Influence of corannulene's curved carbon lattice (C{sub 20}H{sub 10}) on lithium intercalation.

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Ab initio molecular orbital calculations have been used to investigate the influence of corannulene's curved carbon lattice (C{sub 20}H{sub 10}) on lithium intercalation. This has been approximated by investigating the reaction of lithium atoms with either the corannulene molecule directly or with a sandwich structure formed from two corannulene molecules. In the first case, one corannulene molecule, three, six and seven lithiums have been used to form Li{sub 3}(C{sub 20}H{sub 10}), Li{sub 6}(C{sub 20}H{sub 10}) and Li{sub 7}(C{sub 20}H{sub 10}). The last complex has a lithium to carbon ratio of 1:2.86 indicative of a high capacity lithium carbon anode versus ... continued below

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9 p.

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Scanlon, L. G. June 8, 1998.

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Ab initio molecular orbital calculations have been used to investigate the influence of corannulene's curved carbon lattice (C{sub 20}H{sub 10}) on lithium intercalation. This has been approximated by investigating the reaction of lithium atoms with either the corannulene molecule directly or with a sandwich structure formed from two corannulene molecules. In the first case, one corannulene molecule, three, six and seven lithiums have been used to form Li{sub 3}(C{sub 20}H{sub 10}), Li{sub 6}(C{sub 20}H{sub 10}) and Li{sub 7}(C{sub 20}H{sub 10}). The last complex has a lithium to carbon ratio of 1:2.86 indicative of a high capacity lithium carbon anode versus the 1:6 ratio found in stage 1 lithium intercalated graphite. The change in Gibbs energy for formation of Li{sub 3}(C{sub 20}H{sub 10}) with a multiplicity of 4 (3 unpaired electrons) is -4.75 kcal/mole. However, when a multiplicity of 2 is used (1 unpaired electron), the change in Gibbs energy is -8.49 kcal/mole. The change in Gibbs energy for formation of Li{sub 6}(C{sub 20}H{sub 10}) and Li{sub 7}(C{sub 20}H{sub 10}) (multiplicity of 2) are -26.48 and -26.47 kcal/mole, respectively. In all the lithium corannulene complexes described, each complex has a molecular orbital composed only of lithium orbitals, indicative of lithium cluster formation. However, in the formation of Li{sub 3}(C{sub 20}H{sub 10}) with three lithium atoms intercalated between two corannulene carbon lattices, there are no molecular orbitals indicative of lithium cluster formation. The multiplicity for this chemical system is 4 and the corannulene lattices are stacked one over the other like saucers. The corannulene carbon lattices are separated by approximately 4.5 {angstrom}. The separations between lithiums are 3.13, 3.60 and 3.79 {angstrom}. These results are in contrast to those found in the Li{sub 3}C{sub 60} endohedral complex with a multiplicity of 4. In this complex there is a molecular orbital composed only of lithium orbitals. The calculated results in this investigation suggest that the carbon lattice stacking configuration is important for lithium cluster formation. For Li{sub 6}(C{sub 20}H{sub 10}), a transition state intermediate complex has been found through the geometry optimization process. Optimization of this structure results in a complex which is 13.42 kcal/mole more stable. These preliminary results indicate that the energy of activation for the removal of one lithium from this complex is on the order of 13.42 kcal/mole or 0.58 eV.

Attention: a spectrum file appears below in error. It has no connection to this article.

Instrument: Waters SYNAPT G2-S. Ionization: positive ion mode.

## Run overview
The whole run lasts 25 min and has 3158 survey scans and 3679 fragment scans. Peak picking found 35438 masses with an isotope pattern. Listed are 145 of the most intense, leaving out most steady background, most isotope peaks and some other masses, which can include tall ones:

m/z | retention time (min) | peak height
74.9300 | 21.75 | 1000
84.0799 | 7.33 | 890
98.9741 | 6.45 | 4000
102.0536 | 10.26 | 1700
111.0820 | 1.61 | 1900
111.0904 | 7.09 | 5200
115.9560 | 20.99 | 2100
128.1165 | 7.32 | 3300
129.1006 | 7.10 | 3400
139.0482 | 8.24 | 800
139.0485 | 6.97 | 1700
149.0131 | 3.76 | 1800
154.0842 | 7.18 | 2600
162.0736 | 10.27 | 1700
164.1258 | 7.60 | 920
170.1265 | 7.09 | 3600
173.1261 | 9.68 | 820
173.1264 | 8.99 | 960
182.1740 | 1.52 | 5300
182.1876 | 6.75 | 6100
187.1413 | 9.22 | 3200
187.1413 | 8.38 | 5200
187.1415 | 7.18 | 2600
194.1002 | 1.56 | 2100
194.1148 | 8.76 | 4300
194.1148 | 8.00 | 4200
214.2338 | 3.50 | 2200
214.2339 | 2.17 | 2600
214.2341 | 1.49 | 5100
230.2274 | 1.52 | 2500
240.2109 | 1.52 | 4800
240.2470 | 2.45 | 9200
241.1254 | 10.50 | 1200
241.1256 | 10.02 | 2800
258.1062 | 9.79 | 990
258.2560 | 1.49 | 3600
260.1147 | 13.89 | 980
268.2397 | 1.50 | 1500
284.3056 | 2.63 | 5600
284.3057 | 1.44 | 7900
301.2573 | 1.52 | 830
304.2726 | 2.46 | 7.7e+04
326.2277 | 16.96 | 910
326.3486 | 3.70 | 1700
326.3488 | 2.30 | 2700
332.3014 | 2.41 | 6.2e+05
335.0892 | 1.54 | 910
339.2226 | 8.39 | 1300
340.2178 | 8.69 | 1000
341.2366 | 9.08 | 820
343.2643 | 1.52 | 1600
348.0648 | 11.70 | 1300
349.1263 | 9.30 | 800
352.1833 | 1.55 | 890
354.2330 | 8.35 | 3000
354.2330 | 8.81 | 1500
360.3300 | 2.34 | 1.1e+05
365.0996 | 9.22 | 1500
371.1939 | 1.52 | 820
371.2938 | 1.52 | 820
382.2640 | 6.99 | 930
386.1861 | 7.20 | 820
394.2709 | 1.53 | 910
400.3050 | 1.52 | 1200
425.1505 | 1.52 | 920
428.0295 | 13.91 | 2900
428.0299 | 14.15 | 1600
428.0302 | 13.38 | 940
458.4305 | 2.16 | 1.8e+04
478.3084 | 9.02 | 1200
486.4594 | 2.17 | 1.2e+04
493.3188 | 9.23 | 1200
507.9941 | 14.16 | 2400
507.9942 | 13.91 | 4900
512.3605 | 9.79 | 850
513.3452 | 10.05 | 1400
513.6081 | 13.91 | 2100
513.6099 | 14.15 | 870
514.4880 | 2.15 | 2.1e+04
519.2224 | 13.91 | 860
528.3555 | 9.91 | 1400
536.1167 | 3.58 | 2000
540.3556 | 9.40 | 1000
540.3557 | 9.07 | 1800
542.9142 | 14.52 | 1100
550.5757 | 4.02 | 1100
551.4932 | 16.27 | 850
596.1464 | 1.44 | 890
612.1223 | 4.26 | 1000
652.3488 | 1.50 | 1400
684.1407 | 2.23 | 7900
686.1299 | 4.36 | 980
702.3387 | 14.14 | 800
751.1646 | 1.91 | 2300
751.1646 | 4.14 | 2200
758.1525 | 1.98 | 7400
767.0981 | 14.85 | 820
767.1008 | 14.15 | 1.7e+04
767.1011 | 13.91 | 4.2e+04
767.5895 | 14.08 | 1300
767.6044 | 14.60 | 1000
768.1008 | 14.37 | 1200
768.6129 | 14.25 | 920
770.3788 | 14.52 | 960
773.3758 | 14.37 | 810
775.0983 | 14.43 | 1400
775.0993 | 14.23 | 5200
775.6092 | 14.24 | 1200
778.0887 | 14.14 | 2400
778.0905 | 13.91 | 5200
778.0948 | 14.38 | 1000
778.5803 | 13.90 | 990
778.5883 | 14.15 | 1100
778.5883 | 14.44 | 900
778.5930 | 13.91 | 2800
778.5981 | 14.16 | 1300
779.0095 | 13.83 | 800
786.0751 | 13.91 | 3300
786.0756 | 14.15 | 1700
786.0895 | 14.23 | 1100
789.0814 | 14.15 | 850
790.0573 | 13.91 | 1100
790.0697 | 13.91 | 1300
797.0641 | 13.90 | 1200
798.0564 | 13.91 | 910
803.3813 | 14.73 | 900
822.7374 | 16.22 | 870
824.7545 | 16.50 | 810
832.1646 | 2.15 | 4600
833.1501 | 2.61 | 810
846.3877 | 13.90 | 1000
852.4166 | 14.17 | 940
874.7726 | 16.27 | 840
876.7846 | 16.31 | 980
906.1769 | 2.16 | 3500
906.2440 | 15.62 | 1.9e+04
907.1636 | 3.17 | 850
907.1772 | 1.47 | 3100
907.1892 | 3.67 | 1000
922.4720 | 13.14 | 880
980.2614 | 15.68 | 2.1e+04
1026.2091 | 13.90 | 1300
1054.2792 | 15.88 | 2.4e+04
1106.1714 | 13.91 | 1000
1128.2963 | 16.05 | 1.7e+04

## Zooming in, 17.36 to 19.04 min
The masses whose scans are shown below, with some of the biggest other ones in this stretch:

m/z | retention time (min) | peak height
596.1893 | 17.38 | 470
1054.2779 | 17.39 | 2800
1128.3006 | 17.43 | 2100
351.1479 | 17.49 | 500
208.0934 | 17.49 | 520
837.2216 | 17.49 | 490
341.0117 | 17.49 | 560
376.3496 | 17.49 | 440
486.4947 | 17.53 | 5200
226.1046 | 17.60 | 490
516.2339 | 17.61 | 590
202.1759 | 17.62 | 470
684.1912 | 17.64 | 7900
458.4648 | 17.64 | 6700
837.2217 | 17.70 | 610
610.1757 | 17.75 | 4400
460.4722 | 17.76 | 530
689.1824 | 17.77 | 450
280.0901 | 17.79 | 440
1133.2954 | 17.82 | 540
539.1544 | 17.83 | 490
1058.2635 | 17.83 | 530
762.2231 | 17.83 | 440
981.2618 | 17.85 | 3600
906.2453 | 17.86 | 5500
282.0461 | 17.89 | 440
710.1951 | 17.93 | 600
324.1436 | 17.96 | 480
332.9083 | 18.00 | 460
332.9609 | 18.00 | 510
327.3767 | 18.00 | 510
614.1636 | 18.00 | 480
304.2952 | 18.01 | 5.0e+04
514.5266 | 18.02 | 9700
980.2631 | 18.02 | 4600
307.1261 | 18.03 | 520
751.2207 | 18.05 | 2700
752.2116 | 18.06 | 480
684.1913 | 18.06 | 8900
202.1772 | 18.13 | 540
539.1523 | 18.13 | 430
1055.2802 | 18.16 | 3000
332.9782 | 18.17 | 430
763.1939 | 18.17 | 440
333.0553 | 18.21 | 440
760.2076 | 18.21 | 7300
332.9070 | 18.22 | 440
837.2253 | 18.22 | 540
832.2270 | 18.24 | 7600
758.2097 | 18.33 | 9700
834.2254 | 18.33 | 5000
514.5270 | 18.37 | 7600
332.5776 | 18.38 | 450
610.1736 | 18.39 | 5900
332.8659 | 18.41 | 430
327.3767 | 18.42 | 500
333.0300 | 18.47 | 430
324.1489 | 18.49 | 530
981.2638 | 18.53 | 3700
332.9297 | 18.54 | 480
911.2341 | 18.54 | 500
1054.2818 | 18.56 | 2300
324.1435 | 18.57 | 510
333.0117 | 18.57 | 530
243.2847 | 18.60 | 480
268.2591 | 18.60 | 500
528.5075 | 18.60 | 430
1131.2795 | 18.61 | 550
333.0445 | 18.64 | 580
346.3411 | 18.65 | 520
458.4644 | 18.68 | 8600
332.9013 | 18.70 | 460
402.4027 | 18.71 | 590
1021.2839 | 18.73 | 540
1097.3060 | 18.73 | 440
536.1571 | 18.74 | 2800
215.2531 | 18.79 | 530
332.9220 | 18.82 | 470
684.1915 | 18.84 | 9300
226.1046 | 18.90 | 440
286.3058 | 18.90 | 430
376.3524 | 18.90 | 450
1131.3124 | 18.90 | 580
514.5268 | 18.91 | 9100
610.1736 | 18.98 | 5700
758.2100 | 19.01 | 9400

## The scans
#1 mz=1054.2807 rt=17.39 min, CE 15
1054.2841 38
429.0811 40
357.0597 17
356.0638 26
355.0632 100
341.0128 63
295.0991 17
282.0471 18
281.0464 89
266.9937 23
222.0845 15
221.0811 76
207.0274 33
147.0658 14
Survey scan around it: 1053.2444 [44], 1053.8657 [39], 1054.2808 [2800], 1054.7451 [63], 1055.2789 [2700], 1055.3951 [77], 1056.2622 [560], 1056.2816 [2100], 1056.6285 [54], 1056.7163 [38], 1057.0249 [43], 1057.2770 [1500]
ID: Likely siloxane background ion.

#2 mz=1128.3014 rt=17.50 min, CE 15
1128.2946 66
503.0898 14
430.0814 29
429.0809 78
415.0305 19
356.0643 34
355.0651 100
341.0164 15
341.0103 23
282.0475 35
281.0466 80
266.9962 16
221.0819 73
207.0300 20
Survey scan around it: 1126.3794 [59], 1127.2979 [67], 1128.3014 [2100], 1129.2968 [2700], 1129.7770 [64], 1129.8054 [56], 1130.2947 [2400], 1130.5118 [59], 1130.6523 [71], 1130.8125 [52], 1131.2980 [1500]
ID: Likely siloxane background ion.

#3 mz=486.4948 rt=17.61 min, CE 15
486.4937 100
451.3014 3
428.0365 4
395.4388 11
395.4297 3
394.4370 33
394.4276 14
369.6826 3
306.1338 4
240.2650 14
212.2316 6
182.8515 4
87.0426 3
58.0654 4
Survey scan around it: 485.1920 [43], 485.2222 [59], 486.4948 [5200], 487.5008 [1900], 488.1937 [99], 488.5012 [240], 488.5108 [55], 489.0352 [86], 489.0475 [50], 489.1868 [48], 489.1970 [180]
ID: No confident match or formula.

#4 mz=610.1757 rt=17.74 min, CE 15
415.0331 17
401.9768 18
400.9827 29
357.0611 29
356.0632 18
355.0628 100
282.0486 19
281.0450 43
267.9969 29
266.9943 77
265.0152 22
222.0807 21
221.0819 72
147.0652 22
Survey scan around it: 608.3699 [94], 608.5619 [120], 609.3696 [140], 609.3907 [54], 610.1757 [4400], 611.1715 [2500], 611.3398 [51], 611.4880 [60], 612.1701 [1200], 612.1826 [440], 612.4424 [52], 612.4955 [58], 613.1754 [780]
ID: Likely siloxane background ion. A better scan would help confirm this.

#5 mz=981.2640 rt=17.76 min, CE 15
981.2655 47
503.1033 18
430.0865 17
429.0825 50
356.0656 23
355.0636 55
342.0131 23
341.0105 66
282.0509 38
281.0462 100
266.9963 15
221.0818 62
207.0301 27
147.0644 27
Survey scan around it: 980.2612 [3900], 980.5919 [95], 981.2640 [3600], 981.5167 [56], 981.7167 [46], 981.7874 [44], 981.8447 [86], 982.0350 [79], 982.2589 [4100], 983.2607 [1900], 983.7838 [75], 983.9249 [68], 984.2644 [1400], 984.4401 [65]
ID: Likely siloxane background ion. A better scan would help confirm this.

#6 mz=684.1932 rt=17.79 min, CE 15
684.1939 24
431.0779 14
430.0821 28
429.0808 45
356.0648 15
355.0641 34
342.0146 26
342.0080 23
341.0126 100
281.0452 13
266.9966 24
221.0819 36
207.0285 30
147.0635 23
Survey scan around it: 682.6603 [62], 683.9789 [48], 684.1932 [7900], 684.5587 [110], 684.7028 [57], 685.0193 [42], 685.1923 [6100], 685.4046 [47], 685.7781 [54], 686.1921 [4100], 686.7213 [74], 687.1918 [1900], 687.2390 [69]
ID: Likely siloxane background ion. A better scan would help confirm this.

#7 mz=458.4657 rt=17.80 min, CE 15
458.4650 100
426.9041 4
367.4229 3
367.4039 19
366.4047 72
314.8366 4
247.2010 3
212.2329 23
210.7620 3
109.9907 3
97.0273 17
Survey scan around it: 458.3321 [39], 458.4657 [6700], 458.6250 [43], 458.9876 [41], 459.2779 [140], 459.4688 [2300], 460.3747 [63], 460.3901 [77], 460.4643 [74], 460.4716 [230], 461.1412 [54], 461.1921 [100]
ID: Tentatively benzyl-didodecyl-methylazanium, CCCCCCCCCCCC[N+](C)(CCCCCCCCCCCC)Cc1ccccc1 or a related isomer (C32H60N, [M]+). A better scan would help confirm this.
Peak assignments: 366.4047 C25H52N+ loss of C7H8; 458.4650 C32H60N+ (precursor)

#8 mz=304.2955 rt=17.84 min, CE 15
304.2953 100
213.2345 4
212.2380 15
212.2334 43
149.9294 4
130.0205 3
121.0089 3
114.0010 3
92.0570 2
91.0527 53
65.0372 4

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9 p.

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OSTI as DE00010640

Medium: P; Size: 9 pages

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  • 33rd Intersociety Energy Conversion Engineering Conference (IECEC), Colorado Springs, CO (US), 08/02/1998--08/06/1998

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  • Report No.: ANL/CHM/CP-95621
  • Grant Number: W-31109-ENG-38
  • Office of Scientific & Technical Information Report Number: 10640
  • Archival Resource Key: ark:/67531/metadc623460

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  • June 8, 1998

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  • June 16, 2015, 7:43 a.m.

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  • April 11, 2017, 7:37 p.m.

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Scanlon, L. G. Influence of corannulene's curved carbon lattice (C{sub 20}H{sub 10}) on lithium intercalation., article, June 8, 1998; Illinois. (digital.library.unt.edu/ark:/67531/metadc623460/: accessed September 23, 2017), University of North Texas Libraries, Digital Library, digital.library.unt.edu; crediting UNT Libraries Government Documents Department.